The Corn Law Rhymer

Ebenezer Elliott (17 March 1781 – 1 December 1849)

Ebenezer Elliott's grave in All Saints Churchyard, Darfied

Ebenezer Elliott’s grave in All Saints Churchyard, Darfied (behind railings).

There is one grave that stands out a little from the others in the peaceful churchyard of All Saints in Darfield. It seems slightly better tended with a fresh coat of paint on its iron railings. This is the grave of Ebenezer Elliott.

Known as the Corn Law Rhymer, Elliott was a vociferous champion of the industrial poor and critic of the Corn Laws (or Bread Tax) at a time of great political upheaval. Internationally famous during his own lifetime, he struck an odd figure in that he was a radical of the factory owning class. He was also something of an early exponent of the right to roam, taking to the countryside on a Sunday, freed of the weekday chains of the factory.

Footpaths(excerpt)

The poor man’s walk they take away,
The solace of his only day,
Where now, unseen, the flowers are blowing,
And, all unheard, the stream is flowing

Elliott was born in Masbrough, Rotherham, the son of a foundry owner known as ‘Devil Elliott’, on account of his fiery Calvinist sermons. A rather solitary child, the young Ebenezer preferred to play truant from school and spend his time exploring the countryside around Rotherham. It was his love of nature that influenced his early poetry.

At the age of sixteen he was set to work in his father’s foundry, where he remained until 1816 until the firm failed after his father’s death and he was declared bankrupt. With funds from his wife’s sister, he moved to Sheffield in 1819 to set up as an iron merchant and steel manufacturer.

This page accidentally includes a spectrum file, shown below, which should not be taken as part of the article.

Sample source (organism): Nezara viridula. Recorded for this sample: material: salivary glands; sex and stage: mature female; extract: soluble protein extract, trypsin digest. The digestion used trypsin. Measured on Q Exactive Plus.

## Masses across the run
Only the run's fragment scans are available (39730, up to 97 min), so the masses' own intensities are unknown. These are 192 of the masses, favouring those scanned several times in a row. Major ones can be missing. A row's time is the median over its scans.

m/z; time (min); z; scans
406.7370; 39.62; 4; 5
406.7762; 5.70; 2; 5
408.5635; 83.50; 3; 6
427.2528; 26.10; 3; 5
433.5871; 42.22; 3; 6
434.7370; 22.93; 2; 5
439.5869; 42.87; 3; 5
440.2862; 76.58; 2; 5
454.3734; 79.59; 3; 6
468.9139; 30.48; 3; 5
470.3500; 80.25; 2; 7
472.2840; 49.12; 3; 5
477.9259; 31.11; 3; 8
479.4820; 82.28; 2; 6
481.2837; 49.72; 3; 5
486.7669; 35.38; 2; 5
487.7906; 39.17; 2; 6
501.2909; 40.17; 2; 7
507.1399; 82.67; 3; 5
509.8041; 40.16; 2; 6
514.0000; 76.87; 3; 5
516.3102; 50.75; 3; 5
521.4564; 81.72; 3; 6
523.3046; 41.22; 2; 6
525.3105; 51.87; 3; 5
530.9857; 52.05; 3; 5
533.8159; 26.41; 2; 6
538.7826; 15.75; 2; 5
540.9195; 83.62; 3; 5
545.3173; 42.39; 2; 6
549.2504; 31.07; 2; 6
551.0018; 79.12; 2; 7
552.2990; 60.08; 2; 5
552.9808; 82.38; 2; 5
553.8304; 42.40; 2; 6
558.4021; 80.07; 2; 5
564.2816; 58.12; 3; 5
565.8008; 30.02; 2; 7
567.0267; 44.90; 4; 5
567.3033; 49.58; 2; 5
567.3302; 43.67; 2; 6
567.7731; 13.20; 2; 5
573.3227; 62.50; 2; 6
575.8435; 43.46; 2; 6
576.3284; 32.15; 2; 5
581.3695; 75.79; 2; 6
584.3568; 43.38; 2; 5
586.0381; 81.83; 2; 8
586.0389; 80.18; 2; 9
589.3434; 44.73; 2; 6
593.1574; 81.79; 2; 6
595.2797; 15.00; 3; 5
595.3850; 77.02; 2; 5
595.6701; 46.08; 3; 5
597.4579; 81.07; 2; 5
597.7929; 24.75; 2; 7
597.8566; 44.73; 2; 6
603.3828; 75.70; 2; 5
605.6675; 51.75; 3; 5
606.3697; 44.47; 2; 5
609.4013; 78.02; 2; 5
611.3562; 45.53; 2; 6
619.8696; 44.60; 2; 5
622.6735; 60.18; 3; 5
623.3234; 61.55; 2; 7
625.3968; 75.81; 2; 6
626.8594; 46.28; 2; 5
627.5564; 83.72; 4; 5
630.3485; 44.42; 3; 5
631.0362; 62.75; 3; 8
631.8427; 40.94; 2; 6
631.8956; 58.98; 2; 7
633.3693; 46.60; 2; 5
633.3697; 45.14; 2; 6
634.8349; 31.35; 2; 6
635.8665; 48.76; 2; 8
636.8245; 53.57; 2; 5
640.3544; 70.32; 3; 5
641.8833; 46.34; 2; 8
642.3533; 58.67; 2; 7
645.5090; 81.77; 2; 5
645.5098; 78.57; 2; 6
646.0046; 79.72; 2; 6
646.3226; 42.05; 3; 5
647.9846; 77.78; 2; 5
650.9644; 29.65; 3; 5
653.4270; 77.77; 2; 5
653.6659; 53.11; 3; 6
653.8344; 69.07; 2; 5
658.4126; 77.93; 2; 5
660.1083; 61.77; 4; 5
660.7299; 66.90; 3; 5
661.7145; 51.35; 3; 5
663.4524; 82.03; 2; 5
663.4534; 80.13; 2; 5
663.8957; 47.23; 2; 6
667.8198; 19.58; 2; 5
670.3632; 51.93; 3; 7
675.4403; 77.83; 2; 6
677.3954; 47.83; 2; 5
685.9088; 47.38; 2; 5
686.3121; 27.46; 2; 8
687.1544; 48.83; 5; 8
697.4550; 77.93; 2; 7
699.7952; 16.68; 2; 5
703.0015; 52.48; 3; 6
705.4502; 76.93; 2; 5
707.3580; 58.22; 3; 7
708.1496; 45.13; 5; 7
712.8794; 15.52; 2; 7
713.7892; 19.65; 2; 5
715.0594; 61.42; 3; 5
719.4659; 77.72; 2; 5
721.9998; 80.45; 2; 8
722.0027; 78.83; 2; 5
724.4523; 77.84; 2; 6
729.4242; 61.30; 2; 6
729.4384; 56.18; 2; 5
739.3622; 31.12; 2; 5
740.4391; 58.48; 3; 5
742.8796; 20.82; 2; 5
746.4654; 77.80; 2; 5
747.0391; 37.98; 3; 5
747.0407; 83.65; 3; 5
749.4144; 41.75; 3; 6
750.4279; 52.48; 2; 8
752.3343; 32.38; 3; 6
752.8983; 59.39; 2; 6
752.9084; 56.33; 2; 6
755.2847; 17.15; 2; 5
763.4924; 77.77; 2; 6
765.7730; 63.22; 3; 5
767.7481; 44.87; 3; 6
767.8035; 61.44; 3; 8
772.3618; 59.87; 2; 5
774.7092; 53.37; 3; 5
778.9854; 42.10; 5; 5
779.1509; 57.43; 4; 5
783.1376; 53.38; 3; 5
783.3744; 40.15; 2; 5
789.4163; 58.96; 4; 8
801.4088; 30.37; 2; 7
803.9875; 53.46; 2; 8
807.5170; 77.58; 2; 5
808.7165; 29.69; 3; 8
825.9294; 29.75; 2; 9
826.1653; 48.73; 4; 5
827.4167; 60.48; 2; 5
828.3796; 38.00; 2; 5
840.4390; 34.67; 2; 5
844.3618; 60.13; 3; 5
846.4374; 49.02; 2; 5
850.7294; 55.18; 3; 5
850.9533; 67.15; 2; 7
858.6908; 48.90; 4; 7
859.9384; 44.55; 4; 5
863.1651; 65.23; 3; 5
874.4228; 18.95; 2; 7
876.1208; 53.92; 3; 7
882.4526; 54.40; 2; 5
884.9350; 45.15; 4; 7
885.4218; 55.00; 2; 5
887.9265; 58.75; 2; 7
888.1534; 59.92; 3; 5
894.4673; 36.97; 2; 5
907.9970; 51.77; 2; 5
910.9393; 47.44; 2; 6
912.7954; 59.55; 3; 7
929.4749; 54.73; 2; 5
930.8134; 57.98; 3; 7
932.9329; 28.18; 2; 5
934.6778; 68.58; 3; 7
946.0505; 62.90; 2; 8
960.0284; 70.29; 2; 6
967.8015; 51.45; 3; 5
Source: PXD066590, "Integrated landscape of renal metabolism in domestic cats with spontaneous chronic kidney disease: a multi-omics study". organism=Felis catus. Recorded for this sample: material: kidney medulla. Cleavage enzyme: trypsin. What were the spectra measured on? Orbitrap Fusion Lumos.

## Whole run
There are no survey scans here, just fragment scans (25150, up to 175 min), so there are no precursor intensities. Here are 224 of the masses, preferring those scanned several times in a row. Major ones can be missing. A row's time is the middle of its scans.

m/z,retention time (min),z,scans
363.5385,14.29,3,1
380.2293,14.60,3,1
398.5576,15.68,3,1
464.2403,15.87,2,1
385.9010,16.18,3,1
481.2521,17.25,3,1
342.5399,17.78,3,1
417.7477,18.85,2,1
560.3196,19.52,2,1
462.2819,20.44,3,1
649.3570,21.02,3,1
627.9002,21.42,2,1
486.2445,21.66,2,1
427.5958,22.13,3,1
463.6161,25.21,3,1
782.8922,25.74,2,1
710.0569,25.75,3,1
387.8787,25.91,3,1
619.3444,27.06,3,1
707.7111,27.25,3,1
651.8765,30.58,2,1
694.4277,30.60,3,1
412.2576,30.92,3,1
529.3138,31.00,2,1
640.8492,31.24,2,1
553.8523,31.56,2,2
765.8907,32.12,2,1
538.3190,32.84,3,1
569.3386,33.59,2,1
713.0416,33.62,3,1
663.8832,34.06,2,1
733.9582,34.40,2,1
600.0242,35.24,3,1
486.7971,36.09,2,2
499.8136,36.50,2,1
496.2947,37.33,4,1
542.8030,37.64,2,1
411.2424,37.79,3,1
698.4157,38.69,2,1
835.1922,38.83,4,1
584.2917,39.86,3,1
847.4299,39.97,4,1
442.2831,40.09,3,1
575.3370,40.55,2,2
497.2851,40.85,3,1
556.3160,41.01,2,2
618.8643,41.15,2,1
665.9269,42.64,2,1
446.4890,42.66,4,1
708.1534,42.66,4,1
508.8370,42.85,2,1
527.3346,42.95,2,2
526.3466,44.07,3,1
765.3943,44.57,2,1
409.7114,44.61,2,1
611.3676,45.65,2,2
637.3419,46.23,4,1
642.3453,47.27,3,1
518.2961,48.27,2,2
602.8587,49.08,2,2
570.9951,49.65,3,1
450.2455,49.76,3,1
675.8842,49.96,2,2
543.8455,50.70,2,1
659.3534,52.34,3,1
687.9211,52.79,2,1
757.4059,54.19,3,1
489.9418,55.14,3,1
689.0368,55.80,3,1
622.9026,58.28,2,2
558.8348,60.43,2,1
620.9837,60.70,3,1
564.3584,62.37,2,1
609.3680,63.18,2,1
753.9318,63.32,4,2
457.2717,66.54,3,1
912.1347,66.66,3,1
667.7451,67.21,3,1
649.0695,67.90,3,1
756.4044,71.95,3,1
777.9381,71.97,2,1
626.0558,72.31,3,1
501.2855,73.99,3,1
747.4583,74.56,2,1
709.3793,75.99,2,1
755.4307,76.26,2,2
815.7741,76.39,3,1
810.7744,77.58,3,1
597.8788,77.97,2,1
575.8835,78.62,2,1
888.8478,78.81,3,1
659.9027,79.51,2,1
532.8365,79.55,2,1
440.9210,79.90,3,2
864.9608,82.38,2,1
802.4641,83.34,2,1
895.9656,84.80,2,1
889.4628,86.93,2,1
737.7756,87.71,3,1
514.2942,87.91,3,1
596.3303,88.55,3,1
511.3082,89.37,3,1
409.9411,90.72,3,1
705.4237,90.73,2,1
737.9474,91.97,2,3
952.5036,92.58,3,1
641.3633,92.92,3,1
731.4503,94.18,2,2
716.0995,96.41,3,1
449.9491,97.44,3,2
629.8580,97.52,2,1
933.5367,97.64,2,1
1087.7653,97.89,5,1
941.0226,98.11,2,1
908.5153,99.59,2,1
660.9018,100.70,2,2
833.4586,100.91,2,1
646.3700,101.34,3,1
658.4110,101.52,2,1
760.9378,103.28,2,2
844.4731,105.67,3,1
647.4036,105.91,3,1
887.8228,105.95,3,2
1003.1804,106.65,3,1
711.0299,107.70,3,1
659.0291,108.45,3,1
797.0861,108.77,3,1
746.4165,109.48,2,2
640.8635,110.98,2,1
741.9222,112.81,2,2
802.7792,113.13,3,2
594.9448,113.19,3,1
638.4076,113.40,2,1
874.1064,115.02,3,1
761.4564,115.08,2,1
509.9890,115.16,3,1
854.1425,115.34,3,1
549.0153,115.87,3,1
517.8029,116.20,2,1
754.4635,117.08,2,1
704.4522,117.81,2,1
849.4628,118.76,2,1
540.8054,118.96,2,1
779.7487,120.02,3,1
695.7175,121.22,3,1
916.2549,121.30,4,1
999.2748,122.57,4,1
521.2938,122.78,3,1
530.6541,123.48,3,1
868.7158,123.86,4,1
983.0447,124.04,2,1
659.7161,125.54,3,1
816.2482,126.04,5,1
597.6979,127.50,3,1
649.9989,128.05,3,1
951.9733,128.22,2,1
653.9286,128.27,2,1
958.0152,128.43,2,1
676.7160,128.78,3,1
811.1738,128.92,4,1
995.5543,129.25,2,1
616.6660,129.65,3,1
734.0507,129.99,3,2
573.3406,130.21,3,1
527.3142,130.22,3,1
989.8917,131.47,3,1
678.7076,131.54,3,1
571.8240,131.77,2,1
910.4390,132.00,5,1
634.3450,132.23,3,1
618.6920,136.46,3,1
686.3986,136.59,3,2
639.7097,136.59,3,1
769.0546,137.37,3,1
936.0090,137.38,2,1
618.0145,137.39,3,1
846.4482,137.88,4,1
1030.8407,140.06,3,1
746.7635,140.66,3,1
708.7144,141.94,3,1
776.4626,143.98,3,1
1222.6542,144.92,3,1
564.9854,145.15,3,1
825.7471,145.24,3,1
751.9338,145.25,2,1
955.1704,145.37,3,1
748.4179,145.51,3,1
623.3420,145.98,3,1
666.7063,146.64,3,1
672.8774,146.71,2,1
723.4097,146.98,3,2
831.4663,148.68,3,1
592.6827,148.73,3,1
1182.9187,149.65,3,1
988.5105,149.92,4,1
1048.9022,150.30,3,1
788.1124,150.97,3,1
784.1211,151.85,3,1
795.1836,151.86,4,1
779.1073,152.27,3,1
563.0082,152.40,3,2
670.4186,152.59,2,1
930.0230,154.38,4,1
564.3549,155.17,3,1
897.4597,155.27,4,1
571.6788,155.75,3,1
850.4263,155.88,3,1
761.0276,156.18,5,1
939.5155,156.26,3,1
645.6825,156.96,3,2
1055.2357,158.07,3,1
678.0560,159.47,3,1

Throughout this time he continued to write poetry, but his experience of impoverishment forged an affinity with the poor. He could see the effect that the hated Corn Laws (which he named the Bread Tax) had on the poor and blamed them for his own downfall.

The Corn Laws were introduced in 1815 and imposed restrictions and tariffs on imported grain, designed to keep prices high and favour domestic producers. The effect of this was to raise food prices and ensure that shortages left people hungry.

Becoming increasingly politically active, Elliot’s views demanding change to benefit both manufacturers and workers were well  known in Sheffield, where he was often disliked by other business owners. He set up the Sheffield Mechanics’ Anti-Bread Tax Society,  campaigned for the 1832 Reform Act and became active in the Chartist movement.

He earned the name of ‘The Corn Law Rhymer’ following a burst of published poems, The Village Patriarch (1829), The Ranter (1830) and the Corn Law Rhymes (1831). These were followed by the even more incendiary Corn Law Hymns in 1835.